. . . I trust this remembrance and review of some of the "opinions of our ancestors" will be cherished and reflected upon, and have some effect in restraining the tongue of the puritan of today, lest, in slandering the living slave-holder, he traduce the character of the puritan of 1776, from whom we derive title.
I said, too, that the immediate ancestors of some of those who urge as an excuse the Declaration of Independence, did not think that instrument operative upon the servile portion of the community of that day. In proof, I refer to the treaty of peace between the United States and Great Britain, made on the 3d Sept 1783. The 7th art. stipulates that "his Britannic majesty, shall with all convenient speed and without causing any destruction, or carrying away, any negroes or other property of the American inhabitant, withdraw all his armies".
Here is an express acknowledgment of the right to hold negroes in slavery. And who signed it, and thus sanctioned all it contained -- in fact who negotiated it? Old John Adams?
And have we any evidence of the opinions of him who has uttered the sentiment I am now combatting? I have a similar proof, to be found in the 1st art. of the Treaty of Ghent, negotiated in part by John Quincy Adams and signed by him. The 10th art. contains this stipulation -- "without carrying away any slaves or other property".
Again the laws of Massachusetts of 1776 forbid the intermarriage of black and white persons, and declared any such marriage a nullity. That was one of "the opinions of our ancestors on this question of slavery".
The act of 1843, of a Massachusetts Legislature, repealed this law, and permits the intermarriage of the two races. This is an opinion of the Massachusetts man of today.
And what has been the result of this repeal? Why, sir, the statistics of the various prisons and alms-houses in the free state show that the black son of Africa, with flat nose, thick lips, protruding shin, and skin rodelent of rare odors, though free to rise to the high estate of the white man -- though the parlors of the proud Puritan are thrown open to him - though free to ally himself with, aye, and even invited to the arms of the fair skinned, cherry lipped, and graceful daughter of that famed race, still retains his nature - rejects with scorn the tendered connection, and prefers to revel in the brothel, until imprisoned in the jail or penitentiary.
And when morality and love of liberty which is said to be peculiar to the old Bay State, I can but involuntarily reflect upon another one of the striking evidences of the opinions of our ancestors on this question of slavery. An eloquent and gifted citizen of that old State - a man who does honor to the Union on account of his noble elevation of thought and erudite learning, thus feelingly, and in glowing language, relates the event to which I allude. "So perished the princes of the Pokanokets. Sad to them had been their acquaintance with civilization. The first ship that came on their coast kidnapped men of their kindred, and now the harmless boy, that had been cherished as an only child, and the future ?? of their tribes, the last of the family of Massasoit, was sold into bondage, to toil as a slave, under the burning suns of Bermuda -- See Bancrofts History of the United States.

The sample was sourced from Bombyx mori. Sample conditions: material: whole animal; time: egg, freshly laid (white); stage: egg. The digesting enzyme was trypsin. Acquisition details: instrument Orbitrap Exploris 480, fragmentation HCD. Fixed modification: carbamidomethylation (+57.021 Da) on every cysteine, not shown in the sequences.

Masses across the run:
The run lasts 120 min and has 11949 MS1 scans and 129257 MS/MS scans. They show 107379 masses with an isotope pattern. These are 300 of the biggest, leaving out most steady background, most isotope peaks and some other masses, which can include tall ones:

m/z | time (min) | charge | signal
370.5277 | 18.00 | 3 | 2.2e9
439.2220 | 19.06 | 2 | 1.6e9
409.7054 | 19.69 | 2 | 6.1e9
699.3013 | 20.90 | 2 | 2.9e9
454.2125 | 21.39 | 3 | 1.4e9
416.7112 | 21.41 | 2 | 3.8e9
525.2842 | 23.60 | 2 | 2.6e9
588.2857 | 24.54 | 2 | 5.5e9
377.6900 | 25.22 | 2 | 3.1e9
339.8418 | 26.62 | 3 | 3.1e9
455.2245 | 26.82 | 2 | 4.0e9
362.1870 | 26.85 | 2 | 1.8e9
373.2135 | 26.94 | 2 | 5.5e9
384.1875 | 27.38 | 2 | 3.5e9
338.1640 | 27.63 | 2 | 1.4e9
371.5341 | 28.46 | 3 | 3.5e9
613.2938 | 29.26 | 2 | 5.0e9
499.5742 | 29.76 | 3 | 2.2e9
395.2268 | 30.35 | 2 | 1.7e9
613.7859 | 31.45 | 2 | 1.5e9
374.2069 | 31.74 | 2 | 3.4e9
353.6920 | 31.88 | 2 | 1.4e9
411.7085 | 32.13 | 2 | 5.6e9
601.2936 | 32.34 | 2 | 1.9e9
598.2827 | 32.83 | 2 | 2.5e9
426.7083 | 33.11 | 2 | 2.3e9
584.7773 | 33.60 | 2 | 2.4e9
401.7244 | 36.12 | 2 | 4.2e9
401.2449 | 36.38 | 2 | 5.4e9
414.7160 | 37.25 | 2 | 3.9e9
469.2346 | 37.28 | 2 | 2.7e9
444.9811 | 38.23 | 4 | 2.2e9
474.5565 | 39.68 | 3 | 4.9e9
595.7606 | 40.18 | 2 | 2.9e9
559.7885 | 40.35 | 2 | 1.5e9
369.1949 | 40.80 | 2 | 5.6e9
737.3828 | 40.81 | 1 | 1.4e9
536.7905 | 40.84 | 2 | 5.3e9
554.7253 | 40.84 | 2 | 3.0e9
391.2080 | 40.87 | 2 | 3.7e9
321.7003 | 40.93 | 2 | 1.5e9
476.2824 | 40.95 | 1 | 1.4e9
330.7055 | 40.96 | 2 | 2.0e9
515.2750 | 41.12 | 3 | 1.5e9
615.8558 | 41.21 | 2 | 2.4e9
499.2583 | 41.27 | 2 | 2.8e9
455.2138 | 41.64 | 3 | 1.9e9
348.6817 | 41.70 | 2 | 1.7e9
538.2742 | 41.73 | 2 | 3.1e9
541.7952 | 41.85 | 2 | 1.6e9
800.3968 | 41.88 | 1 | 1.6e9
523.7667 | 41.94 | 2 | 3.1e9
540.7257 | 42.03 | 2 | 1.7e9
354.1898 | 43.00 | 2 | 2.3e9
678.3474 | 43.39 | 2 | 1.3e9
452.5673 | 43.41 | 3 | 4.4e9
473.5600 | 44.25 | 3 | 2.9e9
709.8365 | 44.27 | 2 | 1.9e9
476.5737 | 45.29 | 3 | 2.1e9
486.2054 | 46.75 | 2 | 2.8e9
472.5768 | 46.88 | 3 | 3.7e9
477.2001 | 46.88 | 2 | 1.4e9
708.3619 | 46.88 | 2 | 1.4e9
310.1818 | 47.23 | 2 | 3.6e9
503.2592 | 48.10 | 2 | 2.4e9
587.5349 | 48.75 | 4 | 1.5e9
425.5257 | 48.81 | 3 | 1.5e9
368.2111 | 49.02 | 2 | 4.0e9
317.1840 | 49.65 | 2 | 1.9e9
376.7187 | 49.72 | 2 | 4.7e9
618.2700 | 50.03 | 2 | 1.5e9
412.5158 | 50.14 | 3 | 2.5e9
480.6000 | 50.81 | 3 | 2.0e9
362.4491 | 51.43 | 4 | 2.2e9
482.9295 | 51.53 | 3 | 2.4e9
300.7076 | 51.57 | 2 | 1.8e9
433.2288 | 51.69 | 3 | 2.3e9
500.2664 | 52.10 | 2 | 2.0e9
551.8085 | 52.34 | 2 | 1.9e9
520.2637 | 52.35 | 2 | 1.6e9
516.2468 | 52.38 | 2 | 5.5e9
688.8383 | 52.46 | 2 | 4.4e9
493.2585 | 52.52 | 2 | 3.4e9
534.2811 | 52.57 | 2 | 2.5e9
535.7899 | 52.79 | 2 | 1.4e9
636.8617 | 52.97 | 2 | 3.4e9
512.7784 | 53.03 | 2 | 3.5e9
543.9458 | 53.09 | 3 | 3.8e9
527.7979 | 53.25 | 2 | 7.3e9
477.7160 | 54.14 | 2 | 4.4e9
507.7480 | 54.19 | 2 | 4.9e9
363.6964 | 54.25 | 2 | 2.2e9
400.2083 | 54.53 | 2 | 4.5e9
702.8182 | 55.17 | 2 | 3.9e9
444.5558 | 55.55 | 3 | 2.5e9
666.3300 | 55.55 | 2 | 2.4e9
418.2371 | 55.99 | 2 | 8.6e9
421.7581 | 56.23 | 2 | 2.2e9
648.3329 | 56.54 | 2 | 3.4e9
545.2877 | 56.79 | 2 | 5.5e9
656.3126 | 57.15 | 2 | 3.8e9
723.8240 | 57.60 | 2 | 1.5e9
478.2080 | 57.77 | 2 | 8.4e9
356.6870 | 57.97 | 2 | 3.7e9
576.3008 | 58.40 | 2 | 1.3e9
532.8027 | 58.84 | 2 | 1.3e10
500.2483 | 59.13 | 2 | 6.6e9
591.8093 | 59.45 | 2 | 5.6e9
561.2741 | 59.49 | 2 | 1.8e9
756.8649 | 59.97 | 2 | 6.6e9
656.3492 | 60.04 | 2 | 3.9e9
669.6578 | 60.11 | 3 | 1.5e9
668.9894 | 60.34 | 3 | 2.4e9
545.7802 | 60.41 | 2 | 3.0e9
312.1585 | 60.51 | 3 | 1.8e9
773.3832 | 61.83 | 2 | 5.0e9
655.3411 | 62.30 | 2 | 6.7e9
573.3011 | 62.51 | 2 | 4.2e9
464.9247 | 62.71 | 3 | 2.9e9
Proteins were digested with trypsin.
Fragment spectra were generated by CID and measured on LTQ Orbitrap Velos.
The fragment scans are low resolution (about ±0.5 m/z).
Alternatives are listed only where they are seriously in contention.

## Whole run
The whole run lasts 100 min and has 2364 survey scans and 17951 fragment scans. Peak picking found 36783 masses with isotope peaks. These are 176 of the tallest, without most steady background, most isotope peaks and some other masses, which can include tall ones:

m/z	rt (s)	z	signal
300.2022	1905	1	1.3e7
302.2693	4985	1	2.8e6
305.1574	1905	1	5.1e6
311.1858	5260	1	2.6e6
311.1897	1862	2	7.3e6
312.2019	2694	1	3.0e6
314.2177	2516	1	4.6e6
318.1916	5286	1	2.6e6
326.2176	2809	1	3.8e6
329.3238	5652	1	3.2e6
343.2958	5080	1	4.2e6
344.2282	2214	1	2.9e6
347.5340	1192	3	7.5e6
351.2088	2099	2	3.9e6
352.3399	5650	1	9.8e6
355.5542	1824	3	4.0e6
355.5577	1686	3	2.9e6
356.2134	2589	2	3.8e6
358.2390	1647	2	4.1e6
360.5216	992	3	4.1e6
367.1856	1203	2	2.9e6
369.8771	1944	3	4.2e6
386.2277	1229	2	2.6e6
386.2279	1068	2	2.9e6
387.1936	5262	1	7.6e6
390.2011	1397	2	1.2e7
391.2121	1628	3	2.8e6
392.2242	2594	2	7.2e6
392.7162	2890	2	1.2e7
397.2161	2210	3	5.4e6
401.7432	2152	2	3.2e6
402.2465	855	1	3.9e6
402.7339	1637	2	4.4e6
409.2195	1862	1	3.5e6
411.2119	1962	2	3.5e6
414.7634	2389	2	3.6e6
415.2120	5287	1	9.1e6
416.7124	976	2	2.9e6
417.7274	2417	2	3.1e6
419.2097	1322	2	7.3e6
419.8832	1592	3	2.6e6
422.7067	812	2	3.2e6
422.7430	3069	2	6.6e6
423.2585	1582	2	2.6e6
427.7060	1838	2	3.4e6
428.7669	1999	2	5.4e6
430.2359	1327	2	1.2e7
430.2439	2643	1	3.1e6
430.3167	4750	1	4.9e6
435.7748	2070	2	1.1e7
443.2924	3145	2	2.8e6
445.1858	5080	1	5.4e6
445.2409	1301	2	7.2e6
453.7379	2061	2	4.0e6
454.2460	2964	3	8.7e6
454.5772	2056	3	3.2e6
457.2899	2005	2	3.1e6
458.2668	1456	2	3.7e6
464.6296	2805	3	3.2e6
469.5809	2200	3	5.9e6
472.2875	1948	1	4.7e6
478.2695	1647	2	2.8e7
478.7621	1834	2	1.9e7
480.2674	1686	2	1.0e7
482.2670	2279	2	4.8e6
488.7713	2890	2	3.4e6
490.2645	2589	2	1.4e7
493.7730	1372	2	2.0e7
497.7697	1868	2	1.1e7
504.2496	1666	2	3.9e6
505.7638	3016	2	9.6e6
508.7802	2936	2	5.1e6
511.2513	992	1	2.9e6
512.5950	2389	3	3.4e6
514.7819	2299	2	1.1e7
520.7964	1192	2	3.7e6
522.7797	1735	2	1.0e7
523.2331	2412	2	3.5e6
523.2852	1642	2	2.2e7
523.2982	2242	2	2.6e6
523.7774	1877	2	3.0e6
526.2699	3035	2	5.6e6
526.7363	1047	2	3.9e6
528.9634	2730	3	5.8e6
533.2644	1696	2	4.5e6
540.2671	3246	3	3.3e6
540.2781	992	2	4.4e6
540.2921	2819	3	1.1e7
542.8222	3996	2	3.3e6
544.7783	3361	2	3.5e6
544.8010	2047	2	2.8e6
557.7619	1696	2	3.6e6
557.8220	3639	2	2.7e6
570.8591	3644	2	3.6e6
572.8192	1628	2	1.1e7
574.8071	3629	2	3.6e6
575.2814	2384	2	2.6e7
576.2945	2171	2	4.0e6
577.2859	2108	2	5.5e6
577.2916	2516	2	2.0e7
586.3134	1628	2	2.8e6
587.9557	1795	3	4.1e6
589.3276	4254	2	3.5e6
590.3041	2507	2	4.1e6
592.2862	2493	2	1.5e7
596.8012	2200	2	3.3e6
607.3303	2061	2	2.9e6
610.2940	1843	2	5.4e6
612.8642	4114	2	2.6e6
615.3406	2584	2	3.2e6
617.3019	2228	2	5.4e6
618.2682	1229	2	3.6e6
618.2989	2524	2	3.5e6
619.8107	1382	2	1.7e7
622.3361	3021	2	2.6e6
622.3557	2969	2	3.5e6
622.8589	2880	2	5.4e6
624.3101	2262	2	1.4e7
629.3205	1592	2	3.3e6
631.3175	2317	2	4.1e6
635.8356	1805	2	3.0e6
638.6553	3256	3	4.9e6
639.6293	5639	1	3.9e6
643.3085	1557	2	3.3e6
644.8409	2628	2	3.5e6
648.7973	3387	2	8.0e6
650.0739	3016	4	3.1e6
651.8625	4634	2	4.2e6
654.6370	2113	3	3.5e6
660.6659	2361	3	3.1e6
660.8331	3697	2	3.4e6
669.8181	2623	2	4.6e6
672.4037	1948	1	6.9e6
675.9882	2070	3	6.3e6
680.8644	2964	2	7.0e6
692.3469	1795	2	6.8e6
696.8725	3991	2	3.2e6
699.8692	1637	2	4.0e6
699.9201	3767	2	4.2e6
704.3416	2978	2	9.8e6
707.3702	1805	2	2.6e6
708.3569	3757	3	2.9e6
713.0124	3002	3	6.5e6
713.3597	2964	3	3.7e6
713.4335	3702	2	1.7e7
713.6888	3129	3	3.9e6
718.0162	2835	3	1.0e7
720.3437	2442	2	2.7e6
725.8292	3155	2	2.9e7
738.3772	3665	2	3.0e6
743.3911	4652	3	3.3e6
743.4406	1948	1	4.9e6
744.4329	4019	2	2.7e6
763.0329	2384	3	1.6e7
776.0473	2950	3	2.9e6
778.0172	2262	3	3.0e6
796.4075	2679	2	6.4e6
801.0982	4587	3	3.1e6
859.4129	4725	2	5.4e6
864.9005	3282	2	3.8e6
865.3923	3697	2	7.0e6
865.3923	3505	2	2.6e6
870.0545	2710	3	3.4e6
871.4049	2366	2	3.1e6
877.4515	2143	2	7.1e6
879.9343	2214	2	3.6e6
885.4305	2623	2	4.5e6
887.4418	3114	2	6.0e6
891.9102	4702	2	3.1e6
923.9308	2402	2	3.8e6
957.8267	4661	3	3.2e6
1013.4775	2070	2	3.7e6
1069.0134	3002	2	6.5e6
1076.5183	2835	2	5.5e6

Yes, sir, history tells the tale, that those ancestors, whose opinions the gentleman thinks worthy of "some remembrance", not only sold to the souther planter African slaves, but actually sold for gold, the children of that famous Indian warrior who gave full employment to all their valor! Despoiled of their lands, and their children sold into slavery! And "remembrance" of these things invoked here, to give us just ideas of the blessings of liberty!.
. . . Recently a Miss Webster has been convicted of the offense of stealing, and running to a free state, slaves. A Reverend Mr. Torrey has likewise been convicted. In the name of humanity and religion these men steal our property, induce others to do so, and would aid England in her attempts to abolish the institution altogether, and teach us "slave breeders" lessons of morality! Sir, this great majority of our slaves would blush at such a morality as exhibits such a callous disregard of the rights of another. If these things are to continue - If, as we have been given to understand, the very citadel of the Union is to be made the theatre of exhibitions of hatred toward us as men, and of an eager desire to rob our property, as well as of the products of our labor, the denouncement cannot be afar off.
William Lowndes Yancey
Slavery in the South - 1860
Citation from The Life and Times of William Lowndes Yancey" By John W. DuBose.
. . . A man has a heap of rights, but he would be a big fool to undertake to exercise them, under all circumstances"
"No matter what might be the views of individuals on the theory of slavery, a citizen of the United States was bound to respect and obey the constitutional guarantees of rights to slaveholders. Any other policy would end in civil war. Instead of the Constitution, securing the rights of both prosperous and powerful sections, the "higher law" alone would prevail, while the sections devoted themselevs to strife. As a matter of humanity, of self interest and law, the South treated the black servants well. The master disposed to be oppresive was restrained by public opinion and the statute. . . . You are allowed to whip your children; we are allowed to whip our negroes. Their is no cruelty in the practice. There may be no Solomons, but there are good parents, here. Our negroes are but children. The bird that can singand will not is made to sing. The negro that will not work is made to work. Society tolerates no drones. Society gains by our discipline of our negroes. . .